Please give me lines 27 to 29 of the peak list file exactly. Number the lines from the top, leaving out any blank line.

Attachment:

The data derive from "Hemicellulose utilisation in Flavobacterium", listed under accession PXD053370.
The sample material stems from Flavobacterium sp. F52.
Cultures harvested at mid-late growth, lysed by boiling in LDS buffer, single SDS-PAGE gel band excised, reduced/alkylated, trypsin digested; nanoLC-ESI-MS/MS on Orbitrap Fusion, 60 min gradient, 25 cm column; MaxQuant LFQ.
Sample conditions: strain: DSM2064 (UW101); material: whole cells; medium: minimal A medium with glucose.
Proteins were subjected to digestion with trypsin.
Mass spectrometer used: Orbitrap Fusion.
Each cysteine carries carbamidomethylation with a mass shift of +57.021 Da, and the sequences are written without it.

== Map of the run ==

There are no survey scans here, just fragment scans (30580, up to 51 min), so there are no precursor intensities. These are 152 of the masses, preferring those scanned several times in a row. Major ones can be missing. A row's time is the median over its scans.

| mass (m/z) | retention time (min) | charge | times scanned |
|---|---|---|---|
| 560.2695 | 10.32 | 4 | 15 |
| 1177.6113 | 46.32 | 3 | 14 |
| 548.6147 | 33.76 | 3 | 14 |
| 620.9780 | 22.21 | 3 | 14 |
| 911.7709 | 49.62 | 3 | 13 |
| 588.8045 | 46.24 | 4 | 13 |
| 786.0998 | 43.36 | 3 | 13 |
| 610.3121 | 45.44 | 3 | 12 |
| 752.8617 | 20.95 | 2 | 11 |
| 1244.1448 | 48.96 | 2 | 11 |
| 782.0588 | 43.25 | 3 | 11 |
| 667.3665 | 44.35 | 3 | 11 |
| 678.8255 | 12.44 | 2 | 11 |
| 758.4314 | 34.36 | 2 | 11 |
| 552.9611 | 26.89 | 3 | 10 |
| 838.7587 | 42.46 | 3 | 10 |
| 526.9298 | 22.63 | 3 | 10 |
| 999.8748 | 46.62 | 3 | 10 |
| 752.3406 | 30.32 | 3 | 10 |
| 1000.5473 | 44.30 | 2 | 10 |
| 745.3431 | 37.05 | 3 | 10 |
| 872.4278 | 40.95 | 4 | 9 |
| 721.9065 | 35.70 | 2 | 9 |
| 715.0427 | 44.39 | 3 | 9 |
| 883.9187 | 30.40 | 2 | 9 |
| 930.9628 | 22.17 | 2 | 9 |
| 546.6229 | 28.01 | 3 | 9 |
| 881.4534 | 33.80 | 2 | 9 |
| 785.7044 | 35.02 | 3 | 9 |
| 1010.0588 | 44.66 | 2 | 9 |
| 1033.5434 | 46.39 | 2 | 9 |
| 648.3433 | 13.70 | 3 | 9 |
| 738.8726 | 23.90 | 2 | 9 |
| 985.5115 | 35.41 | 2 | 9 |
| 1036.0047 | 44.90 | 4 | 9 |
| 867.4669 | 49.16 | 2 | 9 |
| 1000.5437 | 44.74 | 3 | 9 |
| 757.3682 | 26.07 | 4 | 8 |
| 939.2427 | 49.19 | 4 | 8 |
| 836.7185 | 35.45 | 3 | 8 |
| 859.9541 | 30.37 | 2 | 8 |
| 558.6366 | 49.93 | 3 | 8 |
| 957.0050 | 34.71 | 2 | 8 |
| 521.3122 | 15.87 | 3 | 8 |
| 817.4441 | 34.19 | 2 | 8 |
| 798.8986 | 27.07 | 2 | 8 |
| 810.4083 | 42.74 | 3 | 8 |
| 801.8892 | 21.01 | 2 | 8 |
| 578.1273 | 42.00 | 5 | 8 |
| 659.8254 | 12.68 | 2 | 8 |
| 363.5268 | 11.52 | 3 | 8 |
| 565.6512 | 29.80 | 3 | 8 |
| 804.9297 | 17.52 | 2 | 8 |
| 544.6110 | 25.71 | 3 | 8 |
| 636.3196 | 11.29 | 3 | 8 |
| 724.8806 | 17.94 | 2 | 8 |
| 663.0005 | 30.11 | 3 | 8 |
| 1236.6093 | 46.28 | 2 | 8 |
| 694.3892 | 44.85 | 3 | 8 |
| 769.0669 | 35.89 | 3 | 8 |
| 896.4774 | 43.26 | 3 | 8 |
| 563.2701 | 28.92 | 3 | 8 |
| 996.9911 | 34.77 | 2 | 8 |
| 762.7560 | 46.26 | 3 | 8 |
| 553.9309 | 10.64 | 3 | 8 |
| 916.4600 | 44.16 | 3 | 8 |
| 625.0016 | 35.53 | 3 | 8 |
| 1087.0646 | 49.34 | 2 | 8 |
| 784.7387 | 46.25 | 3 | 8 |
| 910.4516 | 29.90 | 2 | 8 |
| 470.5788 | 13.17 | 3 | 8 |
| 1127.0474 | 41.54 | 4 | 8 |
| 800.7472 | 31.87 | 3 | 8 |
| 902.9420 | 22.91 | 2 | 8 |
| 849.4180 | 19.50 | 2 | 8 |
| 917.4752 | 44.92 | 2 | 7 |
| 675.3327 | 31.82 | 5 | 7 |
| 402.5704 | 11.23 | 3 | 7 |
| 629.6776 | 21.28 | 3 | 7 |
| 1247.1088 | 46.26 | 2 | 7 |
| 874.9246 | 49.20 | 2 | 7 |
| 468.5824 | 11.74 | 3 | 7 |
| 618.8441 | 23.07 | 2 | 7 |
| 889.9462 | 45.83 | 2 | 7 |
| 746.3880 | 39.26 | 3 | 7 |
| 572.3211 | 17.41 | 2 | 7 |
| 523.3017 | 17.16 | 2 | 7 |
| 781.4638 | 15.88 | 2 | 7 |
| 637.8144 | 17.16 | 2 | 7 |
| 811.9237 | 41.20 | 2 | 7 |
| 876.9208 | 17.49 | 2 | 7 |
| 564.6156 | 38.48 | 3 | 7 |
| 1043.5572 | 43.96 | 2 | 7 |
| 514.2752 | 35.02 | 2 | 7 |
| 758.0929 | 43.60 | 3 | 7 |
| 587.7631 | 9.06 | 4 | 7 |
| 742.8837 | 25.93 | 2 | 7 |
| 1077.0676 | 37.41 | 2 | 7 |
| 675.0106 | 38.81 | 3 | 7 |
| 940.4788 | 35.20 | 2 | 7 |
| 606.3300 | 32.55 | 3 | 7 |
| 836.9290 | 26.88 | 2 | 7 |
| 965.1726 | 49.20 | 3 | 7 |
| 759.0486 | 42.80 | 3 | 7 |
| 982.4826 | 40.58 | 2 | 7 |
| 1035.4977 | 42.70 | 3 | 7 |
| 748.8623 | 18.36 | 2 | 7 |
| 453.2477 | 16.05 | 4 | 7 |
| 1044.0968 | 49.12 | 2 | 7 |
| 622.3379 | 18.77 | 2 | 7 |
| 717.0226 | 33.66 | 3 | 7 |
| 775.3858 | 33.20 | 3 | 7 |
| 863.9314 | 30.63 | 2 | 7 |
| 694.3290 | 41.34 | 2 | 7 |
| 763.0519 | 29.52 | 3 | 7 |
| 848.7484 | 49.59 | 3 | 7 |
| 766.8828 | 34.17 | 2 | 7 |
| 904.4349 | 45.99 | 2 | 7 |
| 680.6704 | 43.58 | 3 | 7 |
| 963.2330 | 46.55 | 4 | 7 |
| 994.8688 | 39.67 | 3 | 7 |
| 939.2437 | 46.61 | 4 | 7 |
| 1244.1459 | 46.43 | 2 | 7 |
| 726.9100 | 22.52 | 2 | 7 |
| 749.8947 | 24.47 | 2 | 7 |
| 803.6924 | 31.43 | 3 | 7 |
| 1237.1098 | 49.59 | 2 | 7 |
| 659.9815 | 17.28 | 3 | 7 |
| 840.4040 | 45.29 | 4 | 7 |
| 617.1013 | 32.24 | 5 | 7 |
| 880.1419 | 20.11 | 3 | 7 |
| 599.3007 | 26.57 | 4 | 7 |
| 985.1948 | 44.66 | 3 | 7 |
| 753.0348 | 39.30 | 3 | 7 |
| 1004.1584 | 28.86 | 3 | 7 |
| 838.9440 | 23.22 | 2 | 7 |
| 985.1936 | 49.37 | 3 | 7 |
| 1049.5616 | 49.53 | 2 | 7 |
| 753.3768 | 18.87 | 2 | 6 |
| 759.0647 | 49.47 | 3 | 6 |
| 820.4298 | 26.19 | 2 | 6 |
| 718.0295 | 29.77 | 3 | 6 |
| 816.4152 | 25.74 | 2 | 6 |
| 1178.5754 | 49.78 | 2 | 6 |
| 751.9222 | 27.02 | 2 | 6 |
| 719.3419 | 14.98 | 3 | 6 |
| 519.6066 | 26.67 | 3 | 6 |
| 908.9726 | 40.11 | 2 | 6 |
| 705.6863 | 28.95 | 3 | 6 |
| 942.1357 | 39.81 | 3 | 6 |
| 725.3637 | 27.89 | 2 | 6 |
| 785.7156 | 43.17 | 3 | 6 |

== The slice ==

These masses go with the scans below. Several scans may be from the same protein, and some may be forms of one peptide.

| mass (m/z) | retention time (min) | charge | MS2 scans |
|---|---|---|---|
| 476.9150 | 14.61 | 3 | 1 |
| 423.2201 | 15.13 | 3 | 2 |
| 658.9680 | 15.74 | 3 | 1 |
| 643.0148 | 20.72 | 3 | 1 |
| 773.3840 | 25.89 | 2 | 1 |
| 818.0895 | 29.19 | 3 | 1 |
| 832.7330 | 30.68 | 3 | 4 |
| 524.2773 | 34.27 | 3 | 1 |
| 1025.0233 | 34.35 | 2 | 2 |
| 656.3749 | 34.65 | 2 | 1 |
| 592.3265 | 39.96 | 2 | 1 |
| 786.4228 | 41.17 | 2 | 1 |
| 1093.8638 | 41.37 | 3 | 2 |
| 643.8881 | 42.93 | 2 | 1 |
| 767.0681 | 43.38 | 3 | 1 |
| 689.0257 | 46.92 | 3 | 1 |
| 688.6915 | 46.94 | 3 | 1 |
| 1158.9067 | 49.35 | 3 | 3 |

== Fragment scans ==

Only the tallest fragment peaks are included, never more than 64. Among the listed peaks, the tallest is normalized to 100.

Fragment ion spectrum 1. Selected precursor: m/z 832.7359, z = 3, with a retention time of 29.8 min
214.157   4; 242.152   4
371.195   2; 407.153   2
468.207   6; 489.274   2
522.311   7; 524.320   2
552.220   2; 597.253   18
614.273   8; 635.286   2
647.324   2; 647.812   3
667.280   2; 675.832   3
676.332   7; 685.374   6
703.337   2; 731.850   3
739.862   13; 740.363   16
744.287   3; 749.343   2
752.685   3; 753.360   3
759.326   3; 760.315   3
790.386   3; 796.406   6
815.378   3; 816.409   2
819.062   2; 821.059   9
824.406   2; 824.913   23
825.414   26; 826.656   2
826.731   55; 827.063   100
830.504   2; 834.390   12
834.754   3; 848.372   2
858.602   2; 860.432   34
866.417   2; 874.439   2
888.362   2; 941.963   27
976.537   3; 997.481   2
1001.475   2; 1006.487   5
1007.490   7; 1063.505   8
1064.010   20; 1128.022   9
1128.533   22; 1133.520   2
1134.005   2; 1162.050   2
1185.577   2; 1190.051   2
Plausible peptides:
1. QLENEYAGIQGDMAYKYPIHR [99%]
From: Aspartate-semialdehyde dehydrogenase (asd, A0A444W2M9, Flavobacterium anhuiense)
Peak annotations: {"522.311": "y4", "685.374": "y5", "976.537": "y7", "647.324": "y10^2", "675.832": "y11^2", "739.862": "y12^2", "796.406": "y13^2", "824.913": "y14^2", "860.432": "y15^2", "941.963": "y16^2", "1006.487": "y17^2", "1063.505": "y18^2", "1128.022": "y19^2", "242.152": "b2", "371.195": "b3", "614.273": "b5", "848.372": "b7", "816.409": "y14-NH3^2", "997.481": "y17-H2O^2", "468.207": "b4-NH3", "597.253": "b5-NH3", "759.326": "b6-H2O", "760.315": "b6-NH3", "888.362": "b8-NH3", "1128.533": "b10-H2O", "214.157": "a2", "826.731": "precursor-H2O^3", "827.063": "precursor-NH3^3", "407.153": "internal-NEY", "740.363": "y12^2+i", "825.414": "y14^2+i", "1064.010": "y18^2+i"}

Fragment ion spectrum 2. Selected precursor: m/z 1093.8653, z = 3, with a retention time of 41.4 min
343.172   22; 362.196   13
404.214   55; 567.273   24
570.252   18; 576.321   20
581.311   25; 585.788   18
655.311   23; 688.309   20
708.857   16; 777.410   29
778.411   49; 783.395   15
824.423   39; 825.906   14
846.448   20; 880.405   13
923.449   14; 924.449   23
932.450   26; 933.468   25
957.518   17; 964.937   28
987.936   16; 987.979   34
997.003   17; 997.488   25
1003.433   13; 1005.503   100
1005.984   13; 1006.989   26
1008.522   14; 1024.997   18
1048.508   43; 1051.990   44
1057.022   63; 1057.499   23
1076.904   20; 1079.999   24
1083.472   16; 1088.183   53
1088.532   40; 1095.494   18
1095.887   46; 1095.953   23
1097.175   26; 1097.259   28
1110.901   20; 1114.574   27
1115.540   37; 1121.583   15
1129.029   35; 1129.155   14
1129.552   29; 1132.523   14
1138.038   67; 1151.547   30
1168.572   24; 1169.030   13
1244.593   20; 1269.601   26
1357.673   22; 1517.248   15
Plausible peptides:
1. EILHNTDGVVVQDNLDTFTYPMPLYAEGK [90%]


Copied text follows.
| 838.7587 | 42.46 | 3 | 10 |
| 526.9298 | 22.63 | 3 | 10 |
| 999.8748 | 46.62 | 3 | 10 |